THE BLOG
02/02/2015 12:35 GMT | Updated 28/09/2015 05:59 BST

Should We Hate Benefit Fraudsters?

Recently, I came across a video on Facebook about a man in India faking his disability to claim benefits. Through this, he managed to grant his family a better lifestyle. The friend who shared this video was outraged.

My reaction was sympathy and concern. What kind of situation would someone have to be in to fall as low as to fake physical ailments for a living?

India suffers from much disparity between the rich and poor, an abusive labour market, lack of trade union influence, and overall political apathy towards the lower class. These root causes are what lead the destitute to forego their dignity through such extreme means.

The video reminded me of shows like Benefits Street. Shows which reinforce a narrative aimed entirely at marginalising the poorest, most helpless people in our society. Thus justifying, even trivialising the cruel measures imposed against them.

This narrative stems from crude generalisations, based on isolated incidents and anecdotal fallacies. Notions of "having children for benefits", "using benefits for cars and holidays", and "they sit at home and do nothing while I work all day" develop into a mindset. Whether someone is a genuine benefits claimant or a "fraudster" becomes irrelevant. The underclass are merged into one despised entity. Scroungers. The pretext of benefit fraud becomes a heavy weight, a concern to the common citizen.

Yet in reality, benefit fraud accounts for just 0.7% of the welfare budget.

Compare this to estimated losses of £80billion a year from tax evasion and a further £19.1billion a year in tax avoidance by transnational corporations. Unpaid tax which could be claimed yesterday, today, or tomorrow if our legislatures would simply reform statute to improve enforcement and close proven loopholes. Corporations use the British workforce (who in turn use the government-funded NHS), British roads, and rely on the efficiency of British financial infrastructure to make massive profits- is it not reasonable to expect them to pay British tax?

Compare, again, to £3billion annually on Trident, a nuclear programme rented from the US. It has never been used, and maintains no proven deterrent effect since the Cold War. Also, consider the government's post-financial crisis £1,162billion bank bailout sum- sponsored entirely by the taxpayer.

If it is "cost" that truly concerns us, why do we focus so much attention on "benefit fraud" or even welfare, which relatively have an invisible economic impact? Is our concern genuine, or is it more an issue of bitterness? Since when did another human being's attempt to live to the next day represent a prerogative for hatred?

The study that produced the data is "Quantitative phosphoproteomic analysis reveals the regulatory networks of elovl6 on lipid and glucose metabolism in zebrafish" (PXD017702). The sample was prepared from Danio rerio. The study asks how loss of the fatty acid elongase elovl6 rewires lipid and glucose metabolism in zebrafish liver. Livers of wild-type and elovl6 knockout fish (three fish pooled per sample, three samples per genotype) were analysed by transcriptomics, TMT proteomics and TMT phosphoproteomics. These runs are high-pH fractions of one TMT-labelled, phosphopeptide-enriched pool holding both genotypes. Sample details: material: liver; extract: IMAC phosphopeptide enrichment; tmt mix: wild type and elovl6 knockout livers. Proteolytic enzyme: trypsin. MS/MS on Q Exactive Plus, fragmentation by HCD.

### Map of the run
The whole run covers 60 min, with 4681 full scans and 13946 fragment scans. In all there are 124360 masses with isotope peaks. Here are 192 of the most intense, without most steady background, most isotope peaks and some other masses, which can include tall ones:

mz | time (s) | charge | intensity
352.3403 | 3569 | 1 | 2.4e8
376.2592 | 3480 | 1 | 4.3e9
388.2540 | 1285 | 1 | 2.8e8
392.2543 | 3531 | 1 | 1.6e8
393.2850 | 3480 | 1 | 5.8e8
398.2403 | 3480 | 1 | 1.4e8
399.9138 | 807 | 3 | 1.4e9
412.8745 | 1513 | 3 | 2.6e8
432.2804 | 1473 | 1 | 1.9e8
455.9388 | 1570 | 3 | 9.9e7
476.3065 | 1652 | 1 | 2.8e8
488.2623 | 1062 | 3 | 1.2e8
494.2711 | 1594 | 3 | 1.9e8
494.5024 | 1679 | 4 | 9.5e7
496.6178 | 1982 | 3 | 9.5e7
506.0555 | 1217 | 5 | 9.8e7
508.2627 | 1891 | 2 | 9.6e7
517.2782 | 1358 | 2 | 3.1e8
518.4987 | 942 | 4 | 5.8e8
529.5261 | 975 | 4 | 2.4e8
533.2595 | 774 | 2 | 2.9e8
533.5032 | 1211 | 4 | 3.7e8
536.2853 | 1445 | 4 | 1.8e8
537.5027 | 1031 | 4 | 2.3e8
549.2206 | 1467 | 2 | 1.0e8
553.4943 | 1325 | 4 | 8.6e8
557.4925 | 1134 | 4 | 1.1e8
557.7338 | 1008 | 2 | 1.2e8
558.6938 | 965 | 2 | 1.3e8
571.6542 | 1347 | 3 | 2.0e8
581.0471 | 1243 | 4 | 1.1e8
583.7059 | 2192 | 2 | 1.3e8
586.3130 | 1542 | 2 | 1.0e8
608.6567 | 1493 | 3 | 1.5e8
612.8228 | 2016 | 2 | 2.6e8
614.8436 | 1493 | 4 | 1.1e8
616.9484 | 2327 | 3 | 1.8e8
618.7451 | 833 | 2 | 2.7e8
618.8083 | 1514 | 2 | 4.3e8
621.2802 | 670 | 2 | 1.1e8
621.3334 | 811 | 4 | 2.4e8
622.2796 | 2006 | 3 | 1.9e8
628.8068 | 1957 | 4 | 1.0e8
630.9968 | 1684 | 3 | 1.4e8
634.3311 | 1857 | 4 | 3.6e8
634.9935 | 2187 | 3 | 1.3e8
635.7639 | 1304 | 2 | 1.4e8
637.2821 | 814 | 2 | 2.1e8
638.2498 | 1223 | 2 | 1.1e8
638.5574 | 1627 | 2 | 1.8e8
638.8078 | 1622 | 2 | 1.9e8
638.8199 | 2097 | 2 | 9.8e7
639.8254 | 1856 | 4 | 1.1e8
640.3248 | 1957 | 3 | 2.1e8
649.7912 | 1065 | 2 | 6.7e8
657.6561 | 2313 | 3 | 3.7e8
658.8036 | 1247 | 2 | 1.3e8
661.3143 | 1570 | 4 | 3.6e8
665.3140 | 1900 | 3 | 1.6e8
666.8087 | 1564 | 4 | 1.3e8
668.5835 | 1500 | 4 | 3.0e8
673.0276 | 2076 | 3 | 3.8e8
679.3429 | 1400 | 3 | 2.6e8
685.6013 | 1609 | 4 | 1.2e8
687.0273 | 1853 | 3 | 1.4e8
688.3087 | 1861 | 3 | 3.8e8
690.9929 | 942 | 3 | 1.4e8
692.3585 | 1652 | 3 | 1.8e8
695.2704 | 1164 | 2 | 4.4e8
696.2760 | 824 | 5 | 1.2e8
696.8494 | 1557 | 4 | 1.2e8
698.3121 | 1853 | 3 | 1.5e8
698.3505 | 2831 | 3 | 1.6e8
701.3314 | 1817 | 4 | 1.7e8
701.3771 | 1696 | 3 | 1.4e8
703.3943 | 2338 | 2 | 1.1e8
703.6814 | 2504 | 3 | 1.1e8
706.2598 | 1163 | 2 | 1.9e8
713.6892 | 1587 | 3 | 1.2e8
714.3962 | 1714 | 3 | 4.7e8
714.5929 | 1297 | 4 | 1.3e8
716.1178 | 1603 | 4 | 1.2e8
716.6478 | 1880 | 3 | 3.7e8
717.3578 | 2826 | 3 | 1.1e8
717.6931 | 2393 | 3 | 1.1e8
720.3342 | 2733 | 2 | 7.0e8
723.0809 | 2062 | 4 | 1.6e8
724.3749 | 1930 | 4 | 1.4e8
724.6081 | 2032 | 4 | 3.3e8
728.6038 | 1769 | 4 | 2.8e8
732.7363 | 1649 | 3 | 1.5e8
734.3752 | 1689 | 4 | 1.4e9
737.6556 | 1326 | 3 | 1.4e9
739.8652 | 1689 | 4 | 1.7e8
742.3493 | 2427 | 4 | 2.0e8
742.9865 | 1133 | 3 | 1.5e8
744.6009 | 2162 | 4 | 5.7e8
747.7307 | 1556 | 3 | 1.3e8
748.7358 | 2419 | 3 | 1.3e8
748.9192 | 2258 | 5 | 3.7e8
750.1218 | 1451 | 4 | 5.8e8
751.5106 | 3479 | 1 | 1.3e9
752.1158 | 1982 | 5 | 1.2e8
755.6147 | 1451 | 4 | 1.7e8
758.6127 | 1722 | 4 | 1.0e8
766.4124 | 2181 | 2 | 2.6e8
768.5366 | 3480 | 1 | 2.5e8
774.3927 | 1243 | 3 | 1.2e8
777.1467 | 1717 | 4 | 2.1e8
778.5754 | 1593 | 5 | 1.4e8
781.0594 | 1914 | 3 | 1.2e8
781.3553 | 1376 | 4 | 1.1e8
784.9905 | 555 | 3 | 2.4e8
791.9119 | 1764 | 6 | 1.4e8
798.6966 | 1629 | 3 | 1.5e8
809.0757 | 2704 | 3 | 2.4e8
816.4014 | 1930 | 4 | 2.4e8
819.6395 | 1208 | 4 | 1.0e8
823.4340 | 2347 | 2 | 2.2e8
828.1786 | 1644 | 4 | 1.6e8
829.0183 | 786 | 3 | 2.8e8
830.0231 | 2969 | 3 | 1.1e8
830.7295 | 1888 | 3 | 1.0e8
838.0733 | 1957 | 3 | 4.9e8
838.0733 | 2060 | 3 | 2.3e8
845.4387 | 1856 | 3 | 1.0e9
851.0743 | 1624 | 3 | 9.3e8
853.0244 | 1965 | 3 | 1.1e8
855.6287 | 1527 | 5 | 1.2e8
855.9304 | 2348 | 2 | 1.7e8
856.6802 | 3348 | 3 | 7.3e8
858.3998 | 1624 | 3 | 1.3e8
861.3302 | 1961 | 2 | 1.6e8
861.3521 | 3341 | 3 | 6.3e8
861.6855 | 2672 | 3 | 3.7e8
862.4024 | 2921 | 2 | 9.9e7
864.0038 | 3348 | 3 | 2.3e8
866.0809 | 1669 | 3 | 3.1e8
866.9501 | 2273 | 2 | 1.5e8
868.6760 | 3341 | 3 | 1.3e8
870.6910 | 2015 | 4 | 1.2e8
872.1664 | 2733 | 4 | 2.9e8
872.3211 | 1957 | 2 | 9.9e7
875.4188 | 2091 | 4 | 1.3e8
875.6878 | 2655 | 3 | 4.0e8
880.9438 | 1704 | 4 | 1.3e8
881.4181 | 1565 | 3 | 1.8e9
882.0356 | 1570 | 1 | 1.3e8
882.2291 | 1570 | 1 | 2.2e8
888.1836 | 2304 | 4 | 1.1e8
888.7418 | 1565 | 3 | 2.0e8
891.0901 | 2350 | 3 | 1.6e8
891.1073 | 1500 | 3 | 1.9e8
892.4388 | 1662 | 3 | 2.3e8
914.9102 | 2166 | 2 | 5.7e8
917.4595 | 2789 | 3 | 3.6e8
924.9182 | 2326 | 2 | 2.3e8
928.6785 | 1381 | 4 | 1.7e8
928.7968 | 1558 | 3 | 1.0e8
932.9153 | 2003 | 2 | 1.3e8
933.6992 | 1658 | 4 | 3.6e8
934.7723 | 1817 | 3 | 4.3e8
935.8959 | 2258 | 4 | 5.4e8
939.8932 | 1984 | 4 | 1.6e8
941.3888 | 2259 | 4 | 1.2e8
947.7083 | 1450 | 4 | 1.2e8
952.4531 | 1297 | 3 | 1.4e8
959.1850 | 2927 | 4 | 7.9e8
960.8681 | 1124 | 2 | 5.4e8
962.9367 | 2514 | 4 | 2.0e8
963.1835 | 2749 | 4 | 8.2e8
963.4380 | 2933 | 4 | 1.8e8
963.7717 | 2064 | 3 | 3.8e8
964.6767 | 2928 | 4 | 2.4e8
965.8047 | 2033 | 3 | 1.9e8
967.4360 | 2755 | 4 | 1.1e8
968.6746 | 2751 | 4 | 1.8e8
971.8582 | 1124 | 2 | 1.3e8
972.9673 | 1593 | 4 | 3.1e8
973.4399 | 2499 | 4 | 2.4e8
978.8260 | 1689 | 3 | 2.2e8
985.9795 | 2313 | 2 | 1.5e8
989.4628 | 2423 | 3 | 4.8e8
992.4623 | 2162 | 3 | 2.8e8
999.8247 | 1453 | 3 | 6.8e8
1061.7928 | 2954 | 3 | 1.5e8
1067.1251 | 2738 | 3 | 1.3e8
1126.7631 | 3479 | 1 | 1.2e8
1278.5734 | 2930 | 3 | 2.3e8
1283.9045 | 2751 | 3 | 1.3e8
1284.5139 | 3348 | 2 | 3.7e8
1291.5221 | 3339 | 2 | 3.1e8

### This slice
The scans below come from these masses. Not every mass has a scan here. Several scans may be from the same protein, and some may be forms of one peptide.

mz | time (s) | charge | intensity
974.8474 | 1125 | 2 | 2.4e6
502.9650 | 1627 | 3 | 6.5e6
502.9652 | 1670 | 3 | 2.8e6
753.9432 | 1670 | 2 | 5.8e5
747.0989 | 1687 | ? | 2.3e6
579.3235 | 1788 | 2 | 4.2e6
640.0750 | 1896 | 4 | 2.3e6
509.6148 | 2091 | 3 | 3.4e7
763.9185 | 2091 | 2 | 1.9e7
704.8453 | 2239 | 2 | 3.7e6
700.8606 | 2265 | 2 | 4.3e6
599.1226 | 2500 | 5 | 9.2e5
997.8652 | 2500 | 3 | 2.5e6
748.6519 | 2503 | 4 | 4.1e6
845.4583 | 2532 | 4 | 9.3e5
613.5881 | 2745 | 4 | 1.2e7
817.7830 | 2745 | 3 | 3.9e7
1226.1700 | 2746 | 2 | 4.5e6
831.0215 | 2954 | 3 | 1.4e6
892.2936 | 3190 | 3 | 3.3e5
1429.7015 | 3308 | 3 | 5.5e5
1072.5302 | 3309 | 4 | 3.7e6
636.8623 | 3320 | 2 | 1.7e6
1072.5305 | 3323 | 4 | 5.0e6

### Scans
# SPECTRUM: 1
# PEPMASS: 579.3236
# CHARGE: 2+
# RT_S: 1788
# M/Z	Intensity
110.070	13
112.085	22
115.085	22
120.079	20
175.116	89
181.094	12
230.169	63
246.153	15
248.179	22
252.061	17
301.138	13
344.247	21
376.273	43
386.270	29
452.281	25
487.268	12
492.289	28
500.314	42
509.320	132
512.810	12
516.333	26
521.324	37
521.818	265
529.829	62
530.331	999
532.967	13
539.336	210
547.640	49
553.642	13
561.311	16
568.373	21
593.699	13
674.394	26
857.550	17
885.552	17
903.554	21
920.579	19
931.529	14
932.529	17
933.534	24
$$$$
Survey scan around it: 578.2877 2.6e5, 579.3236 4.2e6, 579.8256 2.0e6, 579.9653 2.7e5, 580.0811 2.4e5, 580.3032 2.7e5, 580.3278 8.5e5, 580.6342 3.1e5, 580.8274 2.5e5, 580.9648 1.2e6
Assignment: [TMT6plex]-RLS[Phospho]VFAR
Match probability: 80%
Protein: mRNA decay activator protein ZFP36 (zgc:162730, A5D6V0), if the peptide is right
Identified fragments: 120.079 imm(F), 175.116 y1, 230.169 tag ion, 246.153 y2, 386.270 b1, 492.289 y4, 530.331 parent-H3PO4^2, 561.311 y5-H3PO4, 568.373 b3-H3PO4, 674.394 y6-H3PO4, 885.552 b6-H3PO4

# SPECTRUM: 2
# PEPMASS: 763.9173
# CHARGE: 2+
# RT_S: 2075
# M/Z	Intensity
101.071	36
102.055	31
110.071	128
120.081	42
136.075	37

Especially in a climate where there is indeed ample cause for serious concern. Our minimum wage is so ridiculously low that "in-work benefits" exist. Is it not a bizarre concept for taxpayers to literally subsidize employers by topping up any shortfall in wages? What about the ongoing privatisation of essential public services? Cuts in healthcare? Poverty? Child poverty?

Our anger is misplaced, hypocritical, and only serves to maintain the status quo. Is this because we feel so helpless in face of overwhelmingly exploitative corporate interests? Or do we simply need a human form attached to our judgement?

If that is the case, are we not scroungers too? Are we not scrounging on the feeling of superiority gained from vilifying those less fortunate? Surely such an attitude only festers animosity and distracts from the real problems. How can we feel any good in our condemnation, then? True heroism punches upwards, it does not kick those already down.

The truth is, social security is a fundamental human right. The United Nations International Covenant on Economic, Social, and Cultural rights provides that everyone has the basic rights to an education, housing, food, and adequate lifestyle- regardless of who they are and what they do. We seem to put so much weight on political and civil rights, while neglecting fundamental social, economic, and cultural rights.

Yet what use does one have for the right to vote if they cannot feed themselves to survive until May 2015?

If someone has gone so low as to scrounge for benefits which just about cover the cost to eat and pay for rent, it does not say anything about them. It says everything about the society they are living in.